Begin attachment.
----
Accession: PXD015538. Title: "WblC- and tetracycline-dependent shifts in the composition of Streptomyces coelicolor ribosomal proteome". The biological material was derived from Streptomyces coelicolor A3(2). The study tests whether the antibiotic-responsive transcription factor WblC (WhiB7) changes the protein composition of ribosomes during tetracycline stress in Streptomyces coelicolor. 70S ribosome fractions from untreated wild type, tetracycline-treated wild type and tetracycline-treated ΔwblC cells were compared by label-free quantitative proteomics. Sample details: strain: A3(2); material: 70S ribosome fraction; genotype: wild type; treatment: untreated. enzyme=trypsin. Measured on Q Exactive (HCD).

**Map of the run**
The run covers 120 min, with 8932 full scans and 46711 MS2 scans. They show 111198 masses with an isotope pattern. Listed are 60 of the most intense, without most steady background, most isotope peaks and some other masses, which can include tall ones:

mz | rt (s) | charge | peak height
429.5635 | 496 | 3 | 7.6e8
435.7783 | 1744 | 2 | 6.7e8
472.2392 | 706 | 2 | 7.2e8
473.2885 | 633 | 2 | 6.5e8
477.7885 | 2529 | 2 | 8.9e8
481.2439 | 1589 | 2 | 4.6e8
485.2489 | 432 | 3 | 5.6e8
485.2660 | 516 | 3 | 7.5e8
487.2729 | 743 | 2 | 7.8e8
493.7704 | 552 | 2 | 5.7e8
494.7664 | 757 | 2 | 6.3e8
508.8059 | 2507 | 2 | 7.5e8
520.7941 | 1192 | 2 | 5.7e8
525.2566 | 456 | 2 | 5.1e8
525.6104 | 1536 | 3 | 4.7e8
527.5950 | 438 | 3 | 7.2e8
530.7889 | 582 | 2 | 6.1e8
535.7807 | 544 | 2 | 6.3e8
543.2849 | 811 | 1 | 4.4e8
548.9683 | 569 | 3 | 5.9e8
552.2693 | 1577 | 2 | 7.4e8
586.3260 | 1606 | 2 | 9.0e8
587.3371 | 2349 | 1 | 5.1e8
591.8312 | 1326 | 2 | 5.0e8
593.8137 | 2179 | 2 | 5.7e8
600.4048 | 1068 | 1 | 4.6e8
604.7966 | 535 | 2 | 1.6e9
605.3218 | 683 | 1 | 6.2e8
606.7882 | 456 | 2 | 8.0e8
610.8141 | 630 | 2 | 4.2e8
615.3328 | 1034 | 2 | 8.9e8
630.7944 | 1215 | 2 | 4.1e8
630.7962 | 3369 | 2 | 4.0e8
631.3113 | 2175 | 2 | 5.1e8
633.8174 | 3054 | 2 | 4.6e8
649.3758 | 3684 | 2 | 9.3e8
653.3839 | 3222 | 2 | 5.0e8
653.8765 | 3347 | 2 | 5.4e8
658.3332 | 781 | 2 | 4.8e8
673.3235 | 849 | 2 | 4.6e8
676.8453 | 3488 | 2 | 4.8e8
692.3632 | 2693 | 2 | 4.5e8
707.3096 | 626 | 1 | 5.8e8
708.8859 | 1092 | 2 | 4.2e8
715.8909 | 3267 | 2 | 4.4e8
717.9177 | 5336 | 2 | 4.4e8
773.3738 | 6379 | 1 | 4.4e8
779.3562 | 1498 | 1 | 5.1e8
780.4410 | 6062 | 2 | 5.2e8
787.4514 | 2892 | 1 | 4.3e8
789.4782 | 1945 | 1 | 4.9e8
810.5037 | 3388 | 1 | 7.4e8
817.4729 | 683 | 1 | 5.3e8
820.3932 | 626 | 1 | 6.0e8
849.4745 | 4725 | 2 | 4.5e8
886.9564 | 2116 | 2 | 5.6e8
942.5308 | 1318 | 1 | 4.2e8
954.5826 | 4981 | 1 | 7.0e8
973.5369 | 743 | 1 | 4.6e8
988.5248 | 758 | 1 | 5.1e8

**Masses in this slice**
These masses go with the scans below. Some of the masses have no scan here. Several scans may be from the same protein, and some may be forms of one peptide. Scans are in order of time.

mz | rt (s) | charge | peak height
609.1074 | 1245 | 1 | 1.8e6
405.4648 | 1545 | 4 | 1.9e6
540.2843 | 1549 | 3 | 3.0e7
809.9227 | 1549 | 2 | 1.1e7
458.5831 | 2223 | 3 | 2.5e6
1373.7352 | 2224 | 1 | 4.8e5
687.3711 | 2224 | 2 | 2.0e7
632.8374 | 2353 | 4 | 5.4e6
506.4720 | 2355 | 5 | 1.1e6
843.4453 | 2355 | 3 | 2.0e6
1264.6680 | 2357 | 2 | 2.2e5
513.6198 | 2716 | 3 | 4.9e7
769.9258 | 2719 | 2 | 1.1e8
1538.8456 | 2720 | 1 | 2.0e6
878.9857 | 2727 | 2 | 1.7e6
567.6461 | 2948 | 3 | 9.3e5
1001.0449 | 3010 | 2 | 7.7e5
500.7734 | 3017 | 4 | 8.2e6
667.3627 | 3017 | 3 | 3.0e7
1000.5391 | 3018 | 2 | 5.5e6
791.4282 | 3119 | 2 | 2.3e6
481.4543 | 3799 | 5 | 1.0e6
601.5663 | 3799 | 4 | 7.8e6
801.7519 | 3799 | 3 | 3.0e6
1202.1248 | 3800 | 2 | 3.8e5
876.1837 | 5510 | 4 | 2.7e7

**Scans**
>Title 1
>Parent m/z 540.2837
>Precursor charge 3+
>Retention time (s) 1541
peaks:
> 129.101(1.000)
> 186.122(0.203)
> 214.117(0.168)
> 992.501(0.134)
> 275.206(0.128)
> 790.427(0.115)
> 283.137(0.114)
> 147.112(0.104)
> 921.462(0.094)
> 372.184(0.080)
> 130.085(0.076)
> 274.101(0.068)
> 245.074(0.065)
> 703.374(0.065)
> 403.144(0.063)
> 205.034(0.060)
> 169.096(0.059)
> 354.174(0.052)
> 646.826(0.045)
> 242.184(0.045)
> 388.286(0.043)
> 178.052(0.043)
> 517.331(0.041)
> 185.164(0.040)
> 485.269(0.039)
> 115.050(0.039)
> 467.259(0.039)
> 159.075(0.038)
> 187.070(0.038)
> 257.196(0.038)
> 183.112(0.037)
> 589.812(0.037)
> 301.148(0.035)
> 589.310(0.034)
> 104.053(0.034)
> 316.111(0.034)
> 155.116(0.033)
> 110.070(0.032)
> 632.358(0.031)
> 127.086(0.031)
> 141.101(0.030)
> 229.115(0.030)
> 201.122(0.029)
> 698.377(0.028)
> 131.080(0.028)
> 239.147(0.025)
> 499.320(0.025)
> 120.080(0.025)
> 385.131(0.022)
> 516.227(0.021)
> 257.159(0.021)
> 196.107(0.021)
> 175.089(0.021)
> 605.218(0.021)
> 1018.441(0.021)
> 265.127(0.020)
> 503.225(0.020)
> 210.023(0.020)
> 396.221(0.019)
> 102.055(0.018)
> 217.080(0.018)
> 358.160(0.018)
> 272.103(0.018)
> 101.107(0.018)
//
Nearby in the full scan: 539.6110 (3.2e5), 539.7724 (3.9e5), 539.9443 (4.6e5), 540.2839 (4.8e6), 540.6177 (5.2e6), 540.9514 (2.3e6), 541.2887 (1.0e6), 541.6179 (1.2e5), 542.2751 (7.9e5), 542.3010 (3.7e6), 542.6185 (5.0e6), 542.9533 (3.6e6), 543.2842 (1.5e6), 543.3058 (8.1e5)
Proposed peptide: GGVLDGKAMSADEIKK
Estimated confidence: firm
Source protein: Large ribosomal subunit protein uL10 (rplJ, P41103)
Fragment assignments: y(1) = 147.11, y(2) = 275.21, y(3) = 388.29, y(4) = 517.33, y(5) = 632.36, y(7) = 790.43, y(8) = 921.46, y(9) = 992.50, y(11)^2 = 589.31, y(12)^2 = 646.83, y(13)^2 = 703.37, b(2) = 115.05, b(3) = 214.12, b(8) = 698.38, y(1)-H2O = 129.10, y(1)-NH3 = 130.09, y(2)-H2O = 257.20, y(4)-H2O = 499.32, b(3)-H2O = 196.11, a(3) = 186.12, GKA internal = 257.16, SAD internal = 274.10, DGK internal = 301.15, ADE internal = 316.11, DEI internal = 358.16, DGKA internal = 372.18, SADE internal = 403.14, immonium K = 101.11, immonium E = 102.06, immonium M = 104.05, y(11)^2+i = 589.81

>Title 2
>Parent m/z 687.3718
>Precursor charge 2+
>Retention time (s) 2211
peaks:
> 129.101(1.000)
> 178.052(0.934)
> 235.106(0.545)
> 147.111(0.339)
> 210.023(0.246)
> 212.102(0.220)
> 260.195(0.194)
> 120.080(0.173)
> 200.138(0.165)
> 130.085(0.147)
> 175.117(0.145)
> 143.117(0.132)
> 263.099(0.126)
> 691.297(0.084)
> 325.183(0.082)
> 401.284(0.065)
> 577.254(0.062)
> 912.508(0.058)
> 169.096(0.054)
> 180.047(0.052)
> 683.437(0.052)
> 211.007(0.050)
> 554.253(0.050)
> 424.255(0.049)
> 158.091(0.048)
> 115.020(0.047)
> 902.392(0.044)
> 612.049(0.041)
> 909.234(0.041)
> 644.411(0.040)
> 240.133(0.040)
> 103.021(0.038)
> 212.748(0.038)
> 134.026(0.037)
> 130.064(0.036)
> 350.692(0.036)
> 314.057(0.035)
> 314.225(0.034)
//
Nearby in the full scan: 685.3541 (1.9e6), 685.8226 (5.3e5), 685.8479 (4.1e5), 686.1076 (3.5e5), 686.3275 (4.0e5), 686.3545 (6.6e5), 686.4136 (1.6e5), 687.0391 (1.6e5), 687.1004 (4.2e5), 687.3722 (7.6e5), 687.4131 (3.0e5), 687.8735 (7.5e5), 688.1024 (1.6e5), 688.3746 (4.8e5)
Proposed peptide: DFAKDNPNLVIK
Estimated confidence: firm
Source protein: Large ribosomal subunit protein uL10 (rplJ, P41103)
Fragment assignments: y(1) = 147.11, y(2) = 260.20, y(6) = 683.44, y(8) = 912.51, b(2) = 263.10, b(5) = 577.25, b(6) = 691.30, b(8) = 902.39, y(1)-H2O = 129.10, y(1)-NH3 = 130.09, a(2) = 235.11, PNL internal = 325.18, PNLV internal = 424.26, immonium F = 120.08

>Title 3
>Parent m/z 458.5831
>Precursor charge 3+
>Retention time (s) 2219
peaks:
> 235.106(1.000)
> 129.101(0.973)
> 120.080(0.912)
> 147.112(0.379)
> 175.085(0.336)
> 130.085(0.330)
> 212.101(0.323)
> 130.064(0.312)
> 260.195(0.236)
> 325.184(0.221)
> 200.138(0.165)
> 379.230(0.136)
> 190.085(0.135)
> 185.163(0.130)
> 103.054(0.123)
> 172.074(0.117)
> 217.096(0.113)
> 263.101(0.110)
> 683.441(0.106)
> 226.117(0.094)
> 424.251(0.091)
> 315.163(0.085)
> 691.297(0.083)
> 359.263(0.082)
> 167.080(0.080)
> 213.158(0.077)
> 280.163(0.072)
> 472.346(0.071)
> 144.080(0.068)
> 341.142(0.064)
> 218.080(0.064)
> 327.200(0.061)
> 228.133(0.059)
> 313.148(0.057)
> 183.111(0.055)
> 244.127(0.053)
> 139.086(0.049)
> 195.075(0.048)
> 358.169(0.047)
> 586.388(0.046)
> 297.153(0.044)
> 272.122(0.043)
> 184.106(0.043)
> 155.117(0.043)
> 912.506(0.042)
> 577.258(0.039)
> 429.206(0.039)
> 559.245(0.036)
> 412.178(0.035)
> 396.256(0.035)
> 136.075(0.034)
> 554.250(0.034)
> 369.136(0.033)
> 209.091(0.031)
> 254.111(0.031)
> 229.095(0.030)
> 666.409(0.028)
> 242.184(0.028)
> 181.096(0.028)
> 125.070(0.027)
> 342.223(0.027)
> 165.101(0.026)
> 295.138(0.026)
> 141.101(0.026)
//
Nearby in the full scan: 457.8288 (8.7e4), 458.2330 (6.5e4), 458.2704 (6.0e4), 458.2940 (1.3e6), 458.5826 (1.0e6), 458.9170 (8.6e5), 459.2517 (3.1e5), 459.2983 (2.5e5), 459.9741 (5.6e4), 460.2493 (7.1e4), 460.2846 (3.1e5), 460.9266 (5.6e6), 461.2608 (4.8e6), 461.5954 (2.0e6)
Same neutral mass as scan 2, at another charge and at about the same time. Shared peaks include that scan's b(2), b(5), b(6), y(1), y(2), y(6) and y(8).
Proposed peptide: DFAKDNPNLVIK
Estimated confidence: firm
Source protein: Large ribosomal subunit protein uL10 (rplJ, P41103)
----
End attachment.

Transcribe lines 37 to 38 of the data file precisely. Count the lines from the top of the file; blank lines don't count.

630.7962 | 3369 | 2 | 4.0e8
631.3113 | 2175 | 2 | 5.1e8